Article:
By Allen Best
BRECKENRIDGE, Colo. – For the third time in the last quarter-century, Breckenridge has led the United States in skier visits.
Breckenridge this past season registered 1.65 million skier visits, compared to 1.60 million for Vail. After surpassing Mammoth Mountain in the 1970s, Vail has mostly held the title of most-visited resort.
Vail’s skier numbers have not increased markedly in 15 years — despite the largest ski area expansion ever in North American history. Breckenridge, in contrast, has gained significantly, and so has Beaver Creek, which this past season reported 890,000 skier days.
The big story this season was the growth in destination skiers, which in turn allowed Vail Resorts to increase profits 15 per cent for February, March, and April, as compared to the same quarter last year. The company also reports an increase of lift ticket and pass sales from September through April of 9.1 per cent.
Aspen homes getting bigger
ASPEN, Colo. – Average home prices in Pitkin County, where Aspen and Snowmass are located, are about 25 years ahead of the rest of the country.
While the average size of a new house built in the United States topped 2,400 square feet in 2005, Pitkin County topped that level 25 years ago, reports The Aspen Times.
The average house size as of 2005 was 5,203 square feet.
Real-estate agents tell the newspaper there are several reasons. One, with lot prices now running $400,000 or more, homebuilders putting up spec homes often construct as big a house as government regulations will allow, to justify the investment. Also, increasing numbers of people are retiring to their vacation homes, and as such want more space.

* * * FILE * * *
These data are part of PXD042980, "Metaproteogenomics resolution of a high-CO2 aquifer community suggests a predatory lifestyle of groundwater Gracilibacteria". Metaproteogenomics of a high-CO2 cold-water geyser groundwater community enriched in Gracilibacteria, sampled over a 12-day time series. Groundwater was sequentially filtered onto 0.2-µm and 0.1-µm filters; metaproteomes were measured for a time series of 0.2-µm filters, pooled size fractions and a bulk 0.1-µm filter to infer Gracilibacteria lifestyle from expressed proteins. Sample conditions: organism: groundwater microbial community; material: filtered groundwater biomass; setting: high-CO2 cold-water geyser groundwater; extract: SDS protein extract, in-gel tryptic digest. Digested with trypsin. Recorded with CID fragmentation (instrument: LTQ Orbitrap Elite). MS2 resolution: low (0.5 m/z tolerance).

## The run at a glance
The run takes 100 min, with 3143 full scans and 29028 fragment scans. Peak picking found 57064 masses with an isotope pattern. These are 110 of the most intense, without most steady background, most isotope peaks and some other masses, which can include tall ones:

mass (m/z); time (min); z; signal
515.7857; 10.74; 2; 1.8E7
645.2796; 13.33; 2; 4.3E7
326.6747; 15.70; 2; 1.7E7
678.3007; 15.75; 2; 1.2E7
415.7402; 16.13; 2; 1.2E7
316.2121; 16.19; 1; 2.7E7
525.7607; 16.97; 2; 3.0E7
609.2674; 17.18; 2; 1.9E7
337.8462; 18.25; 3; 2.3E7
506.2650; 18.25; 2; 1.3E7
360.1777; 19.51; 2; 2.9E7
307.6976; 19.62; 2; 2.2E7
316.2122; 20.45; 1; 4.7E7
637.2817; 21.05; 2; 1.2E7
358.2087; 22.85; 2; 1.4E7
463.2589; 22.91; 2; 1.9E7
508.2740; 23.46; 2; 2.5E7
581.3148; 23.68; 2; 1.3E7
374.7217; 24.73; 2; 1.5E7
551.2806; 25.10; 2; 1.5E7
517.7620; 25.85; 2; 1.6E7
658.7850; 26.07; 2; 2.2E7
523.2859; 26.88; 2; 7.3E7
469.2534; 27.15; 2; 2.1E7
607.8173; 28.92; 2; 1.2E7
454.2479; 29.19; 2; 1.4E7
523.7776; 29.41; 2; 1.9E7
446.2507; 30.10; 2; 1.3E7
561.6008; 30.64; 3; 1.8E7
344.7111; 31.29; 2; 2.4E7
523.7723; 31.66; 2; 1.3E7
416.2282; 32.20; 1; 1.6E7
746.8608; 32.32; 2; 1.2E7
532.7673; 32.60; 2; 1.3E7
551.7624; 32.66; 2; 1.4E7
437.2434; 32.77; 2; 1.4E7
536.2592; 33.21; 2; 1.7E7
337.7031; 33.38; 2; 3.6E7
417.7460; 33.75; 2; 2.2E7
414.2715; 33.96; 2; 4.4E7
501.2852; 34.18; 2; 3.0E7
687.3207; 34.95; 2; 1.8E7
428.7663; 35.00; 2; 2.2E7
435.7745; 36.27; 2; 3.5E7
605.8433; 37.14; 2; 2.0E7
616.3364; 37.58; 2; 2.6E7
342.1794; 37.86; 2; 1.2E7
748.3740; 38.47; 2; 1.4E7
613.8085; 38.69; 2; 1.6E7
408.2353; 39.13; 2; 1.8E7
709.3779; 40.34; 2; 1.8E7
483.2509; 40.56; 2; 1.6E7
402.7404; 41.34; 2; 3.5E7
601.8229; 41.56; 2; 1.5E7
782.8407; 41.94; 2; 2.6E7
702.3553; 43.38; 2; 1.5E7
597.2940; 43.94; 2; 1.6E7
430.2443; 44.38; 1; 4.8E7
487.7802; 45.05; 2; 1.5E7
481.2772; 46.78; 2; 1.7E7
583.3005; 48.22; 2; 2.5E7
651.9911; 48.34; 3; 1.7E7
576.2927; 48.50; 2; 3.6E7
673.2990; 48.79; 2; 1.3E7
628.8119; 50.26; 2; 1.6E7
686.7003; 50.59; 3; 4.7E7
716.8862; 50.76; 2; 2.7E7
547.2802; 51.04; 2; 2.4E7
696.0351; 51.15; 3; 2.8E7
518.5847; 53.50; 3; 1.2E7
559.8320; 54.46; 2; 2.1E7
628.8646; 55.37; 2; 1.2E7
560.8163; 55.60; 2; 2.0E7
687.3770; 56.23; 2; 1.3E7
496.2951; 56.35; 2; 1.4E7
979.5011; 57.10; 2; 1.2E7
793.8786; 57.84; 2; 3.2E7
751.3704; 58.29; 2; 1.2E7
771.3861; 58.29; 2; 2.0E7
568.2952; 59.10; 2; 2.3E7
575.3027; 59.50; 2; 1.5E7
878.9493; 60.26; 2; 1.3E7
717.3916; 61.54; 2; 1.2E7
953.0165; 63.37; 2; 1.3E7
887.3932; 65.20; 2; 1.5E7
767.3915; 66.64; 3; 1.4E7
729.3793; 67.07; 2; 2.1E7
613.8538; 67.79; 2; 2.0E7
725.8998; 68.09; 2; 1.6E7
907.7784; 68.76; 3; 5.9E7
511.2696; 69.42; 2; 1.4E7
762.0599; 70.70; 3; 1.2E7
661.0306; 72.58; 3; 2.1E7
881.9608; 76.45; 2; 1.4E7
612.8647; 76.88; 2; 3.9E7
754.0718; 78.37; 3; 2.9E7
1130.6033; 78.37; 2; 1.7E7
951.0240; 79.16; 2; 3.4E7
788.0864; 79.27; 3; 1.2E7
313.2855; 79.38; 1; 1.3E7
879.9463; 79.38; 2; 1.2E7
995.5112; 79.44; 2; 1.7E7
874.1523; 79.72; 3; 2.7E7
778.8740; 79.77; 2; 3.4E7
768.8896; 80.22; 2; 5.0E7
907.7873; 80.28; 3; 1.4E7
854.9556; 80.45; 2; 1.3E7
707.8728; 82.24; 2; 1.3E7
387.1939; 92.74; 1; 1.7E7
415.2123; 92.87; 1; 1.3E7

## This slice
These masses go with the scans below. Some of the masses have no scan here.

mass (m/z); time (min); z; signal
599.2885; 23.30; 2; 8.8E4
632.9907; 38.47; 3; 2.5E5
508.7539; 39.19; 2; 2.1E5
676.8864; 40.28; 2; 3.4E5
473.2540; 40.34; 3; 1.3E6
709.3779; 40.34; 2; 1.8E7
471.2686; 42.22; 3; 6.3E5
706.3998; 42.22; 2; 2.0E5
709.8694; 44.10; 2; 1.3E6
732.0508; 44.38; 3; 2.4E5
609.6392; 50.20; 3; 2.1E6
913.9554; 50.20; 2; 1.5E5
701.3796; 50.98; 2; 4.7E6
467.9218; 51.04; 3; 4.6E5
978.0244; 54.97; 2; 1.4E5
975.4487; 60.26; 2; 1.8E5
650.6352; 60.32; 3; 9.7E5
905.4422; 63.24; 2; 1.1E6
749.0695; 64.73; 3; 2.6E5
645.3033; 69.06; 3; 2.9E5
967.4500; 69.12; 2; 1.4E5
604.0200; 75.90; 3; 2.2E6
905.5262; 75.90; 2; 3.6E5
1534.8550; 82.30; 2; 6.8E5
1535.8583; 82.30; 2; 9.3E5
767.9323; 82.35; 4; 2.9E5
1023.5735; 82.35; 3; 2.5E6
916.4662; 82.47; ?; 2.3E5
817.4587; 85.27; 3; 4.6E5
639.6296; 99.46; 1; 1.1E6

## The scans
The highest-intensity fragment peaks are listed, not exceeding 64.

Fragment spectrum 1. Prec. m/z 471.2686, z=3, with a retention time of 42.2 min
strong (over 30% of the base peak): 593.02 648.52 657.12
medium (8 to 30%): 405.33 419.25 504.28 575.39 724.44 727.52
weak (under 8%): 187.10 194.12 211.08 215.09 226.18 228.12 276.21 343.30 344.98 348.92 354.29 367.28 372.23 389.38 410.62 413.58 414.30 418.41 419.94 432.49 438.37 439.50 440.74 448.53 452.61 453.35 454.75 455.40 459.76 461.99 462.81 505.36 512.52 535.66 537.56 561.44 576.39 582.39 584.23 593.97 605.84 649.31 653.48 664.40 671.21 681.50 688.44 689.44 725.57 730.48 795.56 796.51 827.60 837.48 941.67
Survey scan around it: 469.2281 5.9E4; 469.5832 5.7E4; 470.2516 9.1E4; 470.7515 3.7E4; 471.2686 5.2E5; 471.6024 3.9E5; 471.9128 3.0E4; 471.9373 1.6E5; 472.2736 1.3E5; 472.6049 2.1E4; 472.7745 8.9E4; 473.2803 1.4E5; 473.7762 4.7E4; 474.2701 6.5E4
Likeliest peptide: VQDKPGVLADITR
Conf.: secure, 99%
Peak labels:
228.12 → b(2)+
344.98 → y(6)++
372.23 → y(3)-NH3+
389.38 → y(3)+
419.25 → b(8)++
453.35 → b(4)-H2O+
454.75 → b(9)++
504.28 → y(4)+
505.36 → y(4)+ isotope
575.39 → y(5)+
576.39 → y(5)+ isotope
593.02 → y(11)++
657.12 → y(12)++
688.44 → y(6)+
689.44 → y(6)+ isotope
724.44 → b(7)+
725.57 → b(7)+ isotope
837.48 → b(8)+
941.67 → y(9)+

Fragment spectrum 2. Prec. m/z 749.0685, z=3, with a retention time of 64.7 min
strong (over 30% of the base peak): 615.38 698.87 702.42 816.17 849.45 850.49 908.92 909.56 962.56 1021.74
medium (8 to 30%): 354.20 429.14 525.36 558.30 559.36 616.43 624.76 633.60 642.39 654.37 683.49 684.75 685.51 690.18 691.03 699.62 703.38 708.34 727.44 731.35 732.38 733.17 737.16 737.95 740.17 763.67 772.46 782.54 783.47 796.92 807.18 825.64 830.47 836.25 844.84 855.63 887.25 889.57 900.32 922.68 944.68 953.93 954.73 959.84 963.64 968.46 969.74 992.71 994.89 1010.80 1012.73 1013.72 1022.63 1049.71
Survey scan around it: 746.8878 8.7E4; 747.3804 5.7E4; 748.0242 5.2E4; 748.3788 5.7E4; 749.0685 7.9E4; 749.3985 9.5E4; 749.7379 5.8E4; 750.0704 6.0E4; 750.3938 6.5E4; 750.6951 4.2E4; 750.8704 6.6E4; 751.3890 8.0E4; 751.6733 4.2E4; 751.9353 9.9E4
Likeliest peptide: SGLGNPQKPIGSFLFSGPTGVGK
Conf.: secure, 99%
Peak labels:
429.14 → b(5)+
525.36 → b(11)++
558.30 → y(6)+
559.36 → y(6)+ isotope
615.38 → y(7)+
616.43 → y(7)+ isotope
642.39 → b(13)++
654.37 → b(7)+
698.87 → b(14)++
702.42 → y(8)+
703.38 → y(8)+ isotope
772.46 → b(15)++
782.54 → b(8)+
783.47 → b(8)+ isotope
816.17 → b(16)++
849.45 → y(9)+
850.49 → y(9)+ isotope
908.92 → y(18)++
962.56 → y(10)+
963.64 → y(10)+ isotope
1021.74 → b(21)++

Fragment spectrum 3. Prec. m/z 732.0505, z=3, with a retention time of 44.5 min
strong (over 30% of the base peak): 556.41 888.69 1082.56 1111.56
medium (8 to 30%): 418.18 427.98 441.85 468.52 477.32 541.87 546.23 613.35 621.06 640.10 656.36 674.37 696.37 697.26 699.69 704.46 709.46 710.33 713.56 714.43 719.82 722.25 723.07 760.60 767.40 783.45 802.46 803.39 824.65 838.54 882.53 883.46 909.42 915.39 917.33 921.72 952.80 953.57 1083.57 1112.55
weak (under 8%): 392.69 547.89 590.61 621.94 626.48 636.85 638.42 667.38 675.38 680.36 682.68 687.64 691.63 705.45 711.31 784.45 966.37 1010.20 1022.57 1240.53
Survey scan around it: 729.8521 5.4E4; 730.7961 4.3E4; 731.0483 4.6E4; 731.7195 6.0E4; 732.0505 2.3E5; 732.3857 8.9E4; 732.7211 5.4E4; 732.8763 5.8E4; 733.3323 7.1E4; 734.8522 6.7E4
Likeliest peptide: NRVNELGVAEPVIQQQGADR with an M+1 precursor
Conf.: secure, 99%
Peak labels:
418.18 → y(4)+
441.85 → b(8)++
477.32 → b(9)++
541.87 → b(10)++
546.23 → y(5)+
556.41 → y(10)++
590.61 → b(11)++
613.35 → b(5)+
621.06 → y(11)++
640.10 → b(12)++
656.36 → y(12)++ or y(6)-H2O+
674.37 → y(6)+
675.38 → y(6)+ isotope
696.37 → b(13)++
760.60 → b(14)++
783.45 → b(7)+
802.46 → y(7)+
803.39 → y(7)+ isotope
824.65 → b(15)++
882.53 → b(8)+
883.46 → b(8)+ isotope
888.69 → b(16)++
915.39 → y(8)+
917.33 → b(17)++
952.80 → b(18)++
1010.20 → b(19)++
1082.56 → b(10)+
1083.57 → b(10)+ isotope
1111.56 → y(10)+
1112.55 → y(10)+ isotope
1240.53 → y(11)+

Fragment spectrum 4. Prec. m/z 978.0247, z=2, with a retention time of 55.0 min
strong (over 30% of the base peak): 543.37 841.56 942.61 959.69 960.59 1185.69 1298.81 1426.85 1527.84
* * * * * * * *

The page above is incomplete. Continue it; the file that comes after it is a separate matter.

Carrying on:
Elsewhere in the Roaring Fork Valley, the same phenomenon of upsizing is also noted in the mid-valley area, where homes being built this year are nearly 800 square feet larger than they were just a year ago.
If the general trend remains larger, there is also a greater awareness of sustainable issues. Michael Ernemann, an architect in Aspen for 35 years, says more clients want to take advantage of solar-orientation and some even have asked for solar photovoltaic and micro-hydroelectric energy.
PAGOSA SPRINGS, Colo. – Was the environmental review of a road across Forest Service to service a real estate development near the Wolf Creek Ski Area prejudiced to the outcome?
That’s the suggestion in e-mail communications released this past week by Colorado Wild, a watchdog group that opposes the project for 2,200 housing units being planned by billionaire B.J. “Red” McCombs.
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